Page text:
Who’s Controlling You?

As you can probably tell, I’ve been interested in the topic of power and control in relationships.  I just finished Carol Rogne’s book, Who’s Controlling You? Who Are You Controlling?  I’ve typed up 22 pages of gleanings you can find here.

I am personally using Carol’s ideas as a springboard to examine the dynamics in my own relationships.  She’s very thorough, and whether you’re on the controlling end or the being controlled end, you are sure to find something interesting here.

Here are a couple things of hers that you might like:

Pg 274:  I learn that [in relationship] surrender and being humble is more important than being strong.

Pg 275:  the competitive paradigm [often found in the world of work] has certain requirements:

1)      We must be the best, the person who has the most knowledge, the right answers, and is skilled in problem-solving.

2)      We must listen for the most important points to assess the problem and fix it.  Paychecks depend on this skill.

3)      Expressing feelings is a sign of weakness and unwelcome in the work setting.  Self-control is important.

4)      Admitting mistakes and ignorance shows weakness.

Opposite skills are required in personal relationships where affiliation and cooperation are necessary.

1)      Listening to conversations respectfully, providing solutions only when invited to do so.

2)      Functioning as a team with a partner who is viewed and treated as having equal power.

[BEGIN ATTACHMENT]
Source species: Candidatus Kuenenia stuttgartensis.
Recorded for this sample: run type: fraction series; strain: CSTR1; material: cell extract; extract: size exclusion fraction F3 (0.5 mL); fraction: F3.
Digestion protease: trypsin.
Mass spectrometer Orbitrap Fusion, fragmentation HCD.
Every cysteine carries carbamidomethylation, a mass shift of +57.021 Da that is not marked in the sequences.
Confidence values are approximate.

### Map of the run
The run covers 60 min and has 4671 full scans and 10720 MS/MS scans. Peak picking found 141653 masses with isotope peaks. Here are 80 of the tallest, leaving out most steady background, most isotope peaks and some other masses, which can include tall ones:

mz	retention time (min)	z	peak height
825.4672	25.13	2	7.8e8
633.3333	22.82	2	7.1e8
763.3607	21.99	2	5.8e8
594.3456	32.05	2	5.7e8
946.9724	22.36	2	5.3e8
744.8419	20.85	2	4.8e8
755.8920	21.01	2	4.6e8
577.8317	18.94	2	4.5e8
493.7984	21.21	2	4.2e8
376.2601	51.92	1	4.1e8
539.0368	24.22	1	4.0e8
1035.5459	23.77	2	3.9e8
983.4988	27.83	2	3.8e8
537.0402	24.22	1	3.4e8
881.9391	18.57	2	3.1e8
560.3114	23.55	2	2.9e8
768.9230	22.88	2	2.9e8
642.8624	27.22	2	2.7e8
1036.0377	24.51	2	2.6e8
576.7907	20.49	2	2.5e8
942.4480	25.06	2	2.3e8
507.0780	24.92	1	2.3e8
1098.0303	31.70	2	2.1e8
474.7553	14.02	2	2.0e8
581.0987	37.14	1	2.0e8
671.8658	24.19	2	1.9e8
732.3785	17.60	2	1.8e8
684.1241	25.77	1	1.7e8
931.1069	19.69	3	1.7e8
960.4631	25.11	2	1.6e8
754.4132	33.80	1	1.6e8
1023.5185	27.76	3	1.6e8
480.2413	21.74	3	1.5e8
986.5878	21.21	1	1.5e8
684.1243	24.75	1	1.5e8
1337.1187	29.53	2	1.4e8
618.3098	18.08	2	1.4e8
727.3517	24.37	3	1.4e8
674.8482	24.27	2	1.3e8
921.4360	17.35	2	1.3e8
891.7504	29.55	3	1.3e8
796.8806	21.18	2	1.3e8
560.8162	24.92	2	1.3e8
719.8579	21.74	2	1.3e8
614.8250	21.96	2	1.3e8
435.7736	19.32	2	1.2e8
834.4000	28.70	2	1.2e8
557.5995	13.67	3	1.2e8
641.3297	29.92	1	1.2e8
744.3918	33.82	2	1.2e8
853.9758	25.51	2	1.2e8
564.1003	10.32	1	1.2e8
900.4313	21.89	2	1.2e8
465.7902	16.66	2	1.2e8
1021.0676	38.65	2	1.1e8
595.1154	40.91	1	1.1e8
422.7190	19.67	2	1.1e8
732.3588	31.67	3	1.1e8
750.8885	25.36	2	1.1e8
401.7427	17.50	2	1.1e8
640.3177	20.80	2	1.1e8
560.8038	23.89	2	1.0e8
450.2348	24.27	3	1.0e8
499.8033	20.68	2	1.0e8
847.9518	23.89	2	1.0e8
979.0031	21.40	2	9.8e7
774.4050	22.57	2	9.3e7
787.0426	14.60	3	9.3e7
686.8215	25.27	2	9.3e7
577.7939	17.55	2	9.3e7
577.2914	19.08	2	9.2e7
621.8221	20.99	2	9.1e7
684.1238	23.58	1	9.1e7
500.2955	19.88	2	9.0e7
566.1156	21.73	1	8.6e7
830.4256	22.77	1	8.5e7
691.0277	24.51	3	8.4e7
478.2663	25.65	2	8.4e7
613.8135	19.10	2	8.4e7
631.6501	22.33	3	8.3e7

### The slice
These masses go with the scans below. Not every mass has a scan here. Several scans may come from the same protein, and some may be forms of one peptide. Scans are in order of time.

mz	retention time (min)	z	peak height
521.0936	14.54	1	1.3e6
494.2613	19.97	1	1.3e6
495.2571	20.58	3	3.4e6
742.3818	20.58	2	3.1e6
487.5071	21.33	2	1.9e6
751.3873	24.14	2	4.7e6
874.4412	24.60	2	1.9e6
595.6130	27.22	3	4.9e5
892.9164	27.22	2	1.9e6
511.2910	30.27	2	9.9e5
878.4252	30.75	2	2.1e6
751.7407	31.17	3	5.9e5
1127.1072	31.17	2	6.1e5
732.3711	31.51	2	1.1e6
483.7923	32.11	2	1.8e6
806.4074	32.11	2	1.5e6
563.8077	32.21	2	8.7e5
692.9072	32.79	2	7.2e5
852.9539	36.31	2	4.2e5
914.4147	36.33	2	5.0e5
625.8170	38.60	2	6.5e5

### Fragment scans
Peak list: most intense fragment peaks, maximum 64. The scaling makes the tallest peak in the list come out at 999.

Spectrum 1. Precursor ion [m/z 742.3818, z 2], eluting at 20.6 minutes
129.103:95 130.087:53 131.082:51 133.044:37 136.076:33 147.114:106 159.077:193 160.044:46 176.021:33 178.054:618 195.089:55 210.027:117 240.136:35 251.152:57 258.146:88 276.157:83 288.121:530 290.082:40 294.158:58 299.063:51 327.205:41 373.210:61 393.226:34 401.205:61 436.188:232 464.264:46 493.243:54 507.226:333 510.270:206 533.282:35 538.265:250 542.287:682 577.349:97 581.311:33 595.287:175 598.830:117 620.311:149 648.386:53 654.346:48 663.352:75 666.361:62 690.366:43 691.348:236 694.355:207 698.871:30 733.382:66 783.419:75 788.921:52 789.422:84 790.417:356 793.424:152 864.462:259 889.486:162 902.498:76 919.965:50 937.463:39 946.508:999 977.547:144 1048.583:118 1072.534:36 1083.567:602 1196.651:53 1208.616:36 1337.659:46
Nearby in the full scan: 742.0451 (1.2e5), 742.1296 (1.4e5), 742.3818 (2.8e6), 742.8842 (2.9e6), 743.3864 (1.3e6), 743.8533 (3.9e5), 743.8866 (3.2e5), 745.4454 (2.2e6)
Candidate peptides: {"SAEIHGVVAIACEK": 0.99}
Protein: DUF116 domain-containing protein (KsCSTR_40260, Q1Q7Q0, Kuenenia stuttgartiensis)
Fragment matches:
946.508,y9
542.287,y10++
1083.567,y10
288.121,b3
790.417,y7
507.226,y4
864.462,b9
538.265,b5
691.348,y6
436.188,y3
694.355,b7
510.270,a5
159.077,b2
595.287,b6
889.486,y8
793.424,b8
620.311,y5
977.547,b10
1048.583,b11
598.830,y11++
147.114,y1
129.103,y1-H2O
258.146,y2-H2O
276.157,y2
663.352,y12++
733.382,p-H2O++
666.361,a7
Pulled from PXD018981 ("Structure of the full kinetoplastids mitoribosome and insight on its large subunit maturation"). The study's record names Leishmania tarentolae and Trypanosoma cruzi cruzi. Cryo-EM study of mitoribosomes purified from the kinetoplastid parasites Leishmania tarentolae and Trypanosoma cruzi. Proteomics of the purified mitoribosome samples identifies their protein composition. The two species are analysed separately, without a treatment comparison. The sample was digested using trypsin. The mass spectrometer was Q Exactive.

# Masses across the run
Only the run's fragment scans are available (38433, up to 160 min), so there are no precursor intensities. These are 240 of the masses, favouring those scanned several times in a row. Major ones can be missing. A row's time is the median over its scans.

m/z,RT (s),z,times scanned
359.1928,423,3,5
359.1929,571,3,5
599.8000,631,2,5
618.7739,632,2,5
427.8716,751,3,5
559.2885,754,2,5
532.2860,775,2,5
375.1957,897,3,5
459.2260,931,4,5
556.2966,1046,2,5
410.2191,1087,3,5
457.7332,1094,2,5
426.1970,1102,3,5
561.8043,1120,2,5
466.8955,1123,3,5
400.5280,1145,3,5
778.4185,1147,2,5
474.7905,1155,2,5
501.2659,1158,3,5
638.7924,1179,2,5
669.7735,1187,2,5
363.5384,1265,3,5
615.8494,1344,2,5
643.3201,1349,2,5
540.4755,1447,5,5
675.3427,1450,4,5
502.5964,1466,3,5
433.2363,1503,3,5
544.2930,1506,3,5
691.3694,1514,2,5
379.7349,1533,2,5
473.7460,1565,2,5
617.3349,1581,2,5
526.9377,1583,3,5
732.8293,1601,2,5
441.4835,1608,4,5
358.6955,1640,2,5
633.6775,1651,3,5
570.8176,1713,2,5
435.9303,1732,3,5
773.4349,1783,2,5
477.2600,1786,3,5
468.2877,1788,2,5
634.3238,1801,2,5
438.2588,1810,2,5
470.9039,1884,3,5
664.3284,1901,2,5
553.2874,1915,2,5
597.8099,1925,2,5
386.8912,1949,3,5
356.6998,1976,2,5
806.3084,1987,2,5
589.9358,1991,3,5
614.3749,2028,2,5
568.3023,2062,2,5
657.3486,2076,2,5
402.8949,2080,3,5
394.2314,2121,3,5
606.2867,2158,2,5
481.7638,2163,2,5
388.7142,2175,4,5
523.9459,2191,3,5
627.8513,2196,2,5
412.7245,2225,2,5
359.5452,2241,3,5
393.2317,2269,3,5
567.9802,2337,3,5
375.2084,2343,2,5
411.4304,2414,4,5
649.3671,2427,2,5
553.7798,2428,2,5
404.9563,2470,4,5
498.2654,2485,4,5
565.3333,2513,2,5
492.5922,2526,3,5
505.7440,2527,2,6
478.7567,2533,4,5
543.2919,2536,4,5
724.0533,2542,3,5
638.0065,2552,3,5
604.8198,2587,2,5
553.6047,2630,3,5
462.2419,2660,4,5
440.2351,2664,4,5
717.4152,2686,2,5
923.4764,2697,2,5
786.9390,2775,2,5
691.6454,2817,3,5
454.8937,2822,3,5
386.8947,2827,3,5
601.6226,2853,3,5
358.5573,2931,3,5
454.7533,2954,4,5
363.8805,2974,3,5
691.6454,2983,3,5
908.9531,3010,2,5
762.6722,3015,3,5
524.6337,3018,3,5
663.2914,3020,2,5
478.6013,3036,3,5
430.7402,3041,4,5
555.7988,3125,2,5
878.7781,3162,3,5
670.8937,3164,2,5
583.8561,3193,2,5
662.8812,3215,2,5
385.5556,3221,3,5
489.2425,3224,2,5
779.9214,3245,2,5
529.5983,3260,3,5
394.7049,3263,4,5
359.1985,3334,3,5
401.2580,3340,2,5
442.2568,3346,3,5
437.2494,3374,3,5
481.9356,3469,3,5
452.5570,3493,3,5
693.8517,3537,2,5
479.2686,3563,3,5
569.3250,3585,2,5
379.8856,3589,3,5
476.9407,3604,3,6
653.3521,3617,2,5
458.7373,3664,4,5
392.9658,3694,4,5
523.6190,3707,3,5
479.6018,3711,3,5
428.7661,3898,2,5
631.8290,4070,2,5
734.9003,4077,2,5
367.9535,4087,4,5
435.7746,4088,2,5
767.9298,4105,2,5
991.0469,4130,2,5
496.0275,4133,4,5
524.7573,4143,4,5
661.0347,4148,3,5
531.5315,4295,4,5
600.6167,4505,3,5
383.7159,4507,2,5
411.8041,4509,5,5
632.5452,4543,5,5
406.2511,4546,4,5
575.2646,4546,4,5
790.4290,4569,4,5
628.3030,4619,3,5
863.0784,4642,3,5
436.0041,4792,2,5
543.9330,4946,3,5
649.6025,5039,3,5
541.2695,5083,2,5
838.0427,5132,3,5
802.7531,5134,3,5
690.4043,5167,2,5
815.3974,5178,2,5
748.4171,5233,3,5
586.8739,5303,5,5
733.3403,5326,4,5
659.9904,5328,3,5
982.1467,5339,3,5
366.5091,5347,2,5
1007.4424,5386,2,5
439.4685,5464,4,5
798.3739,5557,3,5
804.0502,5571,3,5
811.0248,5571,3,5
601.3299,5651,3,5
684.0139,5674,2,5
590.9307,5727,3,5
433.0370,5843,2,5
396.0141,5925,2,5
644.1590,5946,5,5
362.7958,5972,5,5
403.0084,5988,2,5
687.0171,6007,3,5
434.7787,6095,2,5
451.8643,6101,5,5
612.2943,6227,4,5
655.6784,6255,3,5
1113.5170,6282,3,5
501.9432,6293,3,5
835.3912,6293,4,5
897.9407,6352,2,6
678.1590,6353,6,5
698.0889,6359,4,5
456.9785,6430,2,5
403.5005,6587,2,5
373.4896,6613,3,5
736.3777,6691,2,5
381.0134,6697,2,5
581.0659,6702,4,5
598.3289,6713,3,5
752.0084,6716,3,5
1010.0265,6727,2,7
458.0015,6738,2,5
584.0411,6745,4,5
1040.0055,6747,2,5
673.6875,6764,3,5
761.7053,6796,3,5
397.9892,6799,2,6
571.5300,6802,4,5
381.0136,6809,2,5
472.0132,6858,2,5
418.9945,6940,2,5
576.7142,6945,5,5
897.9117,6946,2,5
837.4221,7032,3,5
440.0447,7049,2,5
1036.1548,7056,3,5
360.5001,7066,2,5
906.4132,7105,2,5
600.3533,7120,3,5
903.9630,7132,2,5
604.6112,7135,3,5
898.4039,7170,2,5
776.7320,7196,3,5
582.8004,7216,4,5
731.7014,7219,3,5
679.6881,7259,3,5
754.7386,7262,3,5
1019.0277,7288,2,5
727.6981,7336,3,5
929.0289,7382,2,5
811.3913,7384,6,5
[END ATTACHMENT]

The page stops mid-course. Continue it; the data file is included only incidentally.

3)      Sharing personal thoughts and feelings.  Realizing that one does not have to be always right.

4)      Solving problems together.

5)      Admitting mistakes and making amends.

6)      Affirming others.

Pg 287:  The basics of being assertive:

  • Communicate in a neutral, middle power position rather than a superior, one-up, aggressive position, or an inferior, one down, passive position.
  • Start sentences with “I” rather than “You,” to avoid blaming statements.
  • Be honest, respectful and kind.
  • Speak in normal voice tones.
  • Listen as well as speak.
  • Being assertive also means affirming others.  Thank your partner for listening and for her/his time.

Characteristics of a Healthy Relationship:

  • The power structure is reasonably equal.  We can feel when our relationship is out of balance.  A good relationship is often 60-60, because partners enjoy going the extra mile for the other.
  • There are minimal controlling or enabling behaviors.
  • There is emotional intimacy, which is not smothering, caretaking, or merging with another.
  • There is mutual sharing and concern for the other.
  • Each person’s true identity is respected and treasured.
  • Communication involves speaking clearly as well as listening intently.
  • There are equal benefits for both partners.
  • Trust, support, and affirmations are provided to the other partner.
  • Partners are available to each other when experiencing individual difficulties.
  • Partners work together as a team, take time for each other, and have fun together.
  • Personal boundaries are respected.
  • Participants share on an emotional, mental, and spiritual level.
  • There is an understanding that we cannot expect more than we are willing to give in relationships.
  • There is mutual appreciation.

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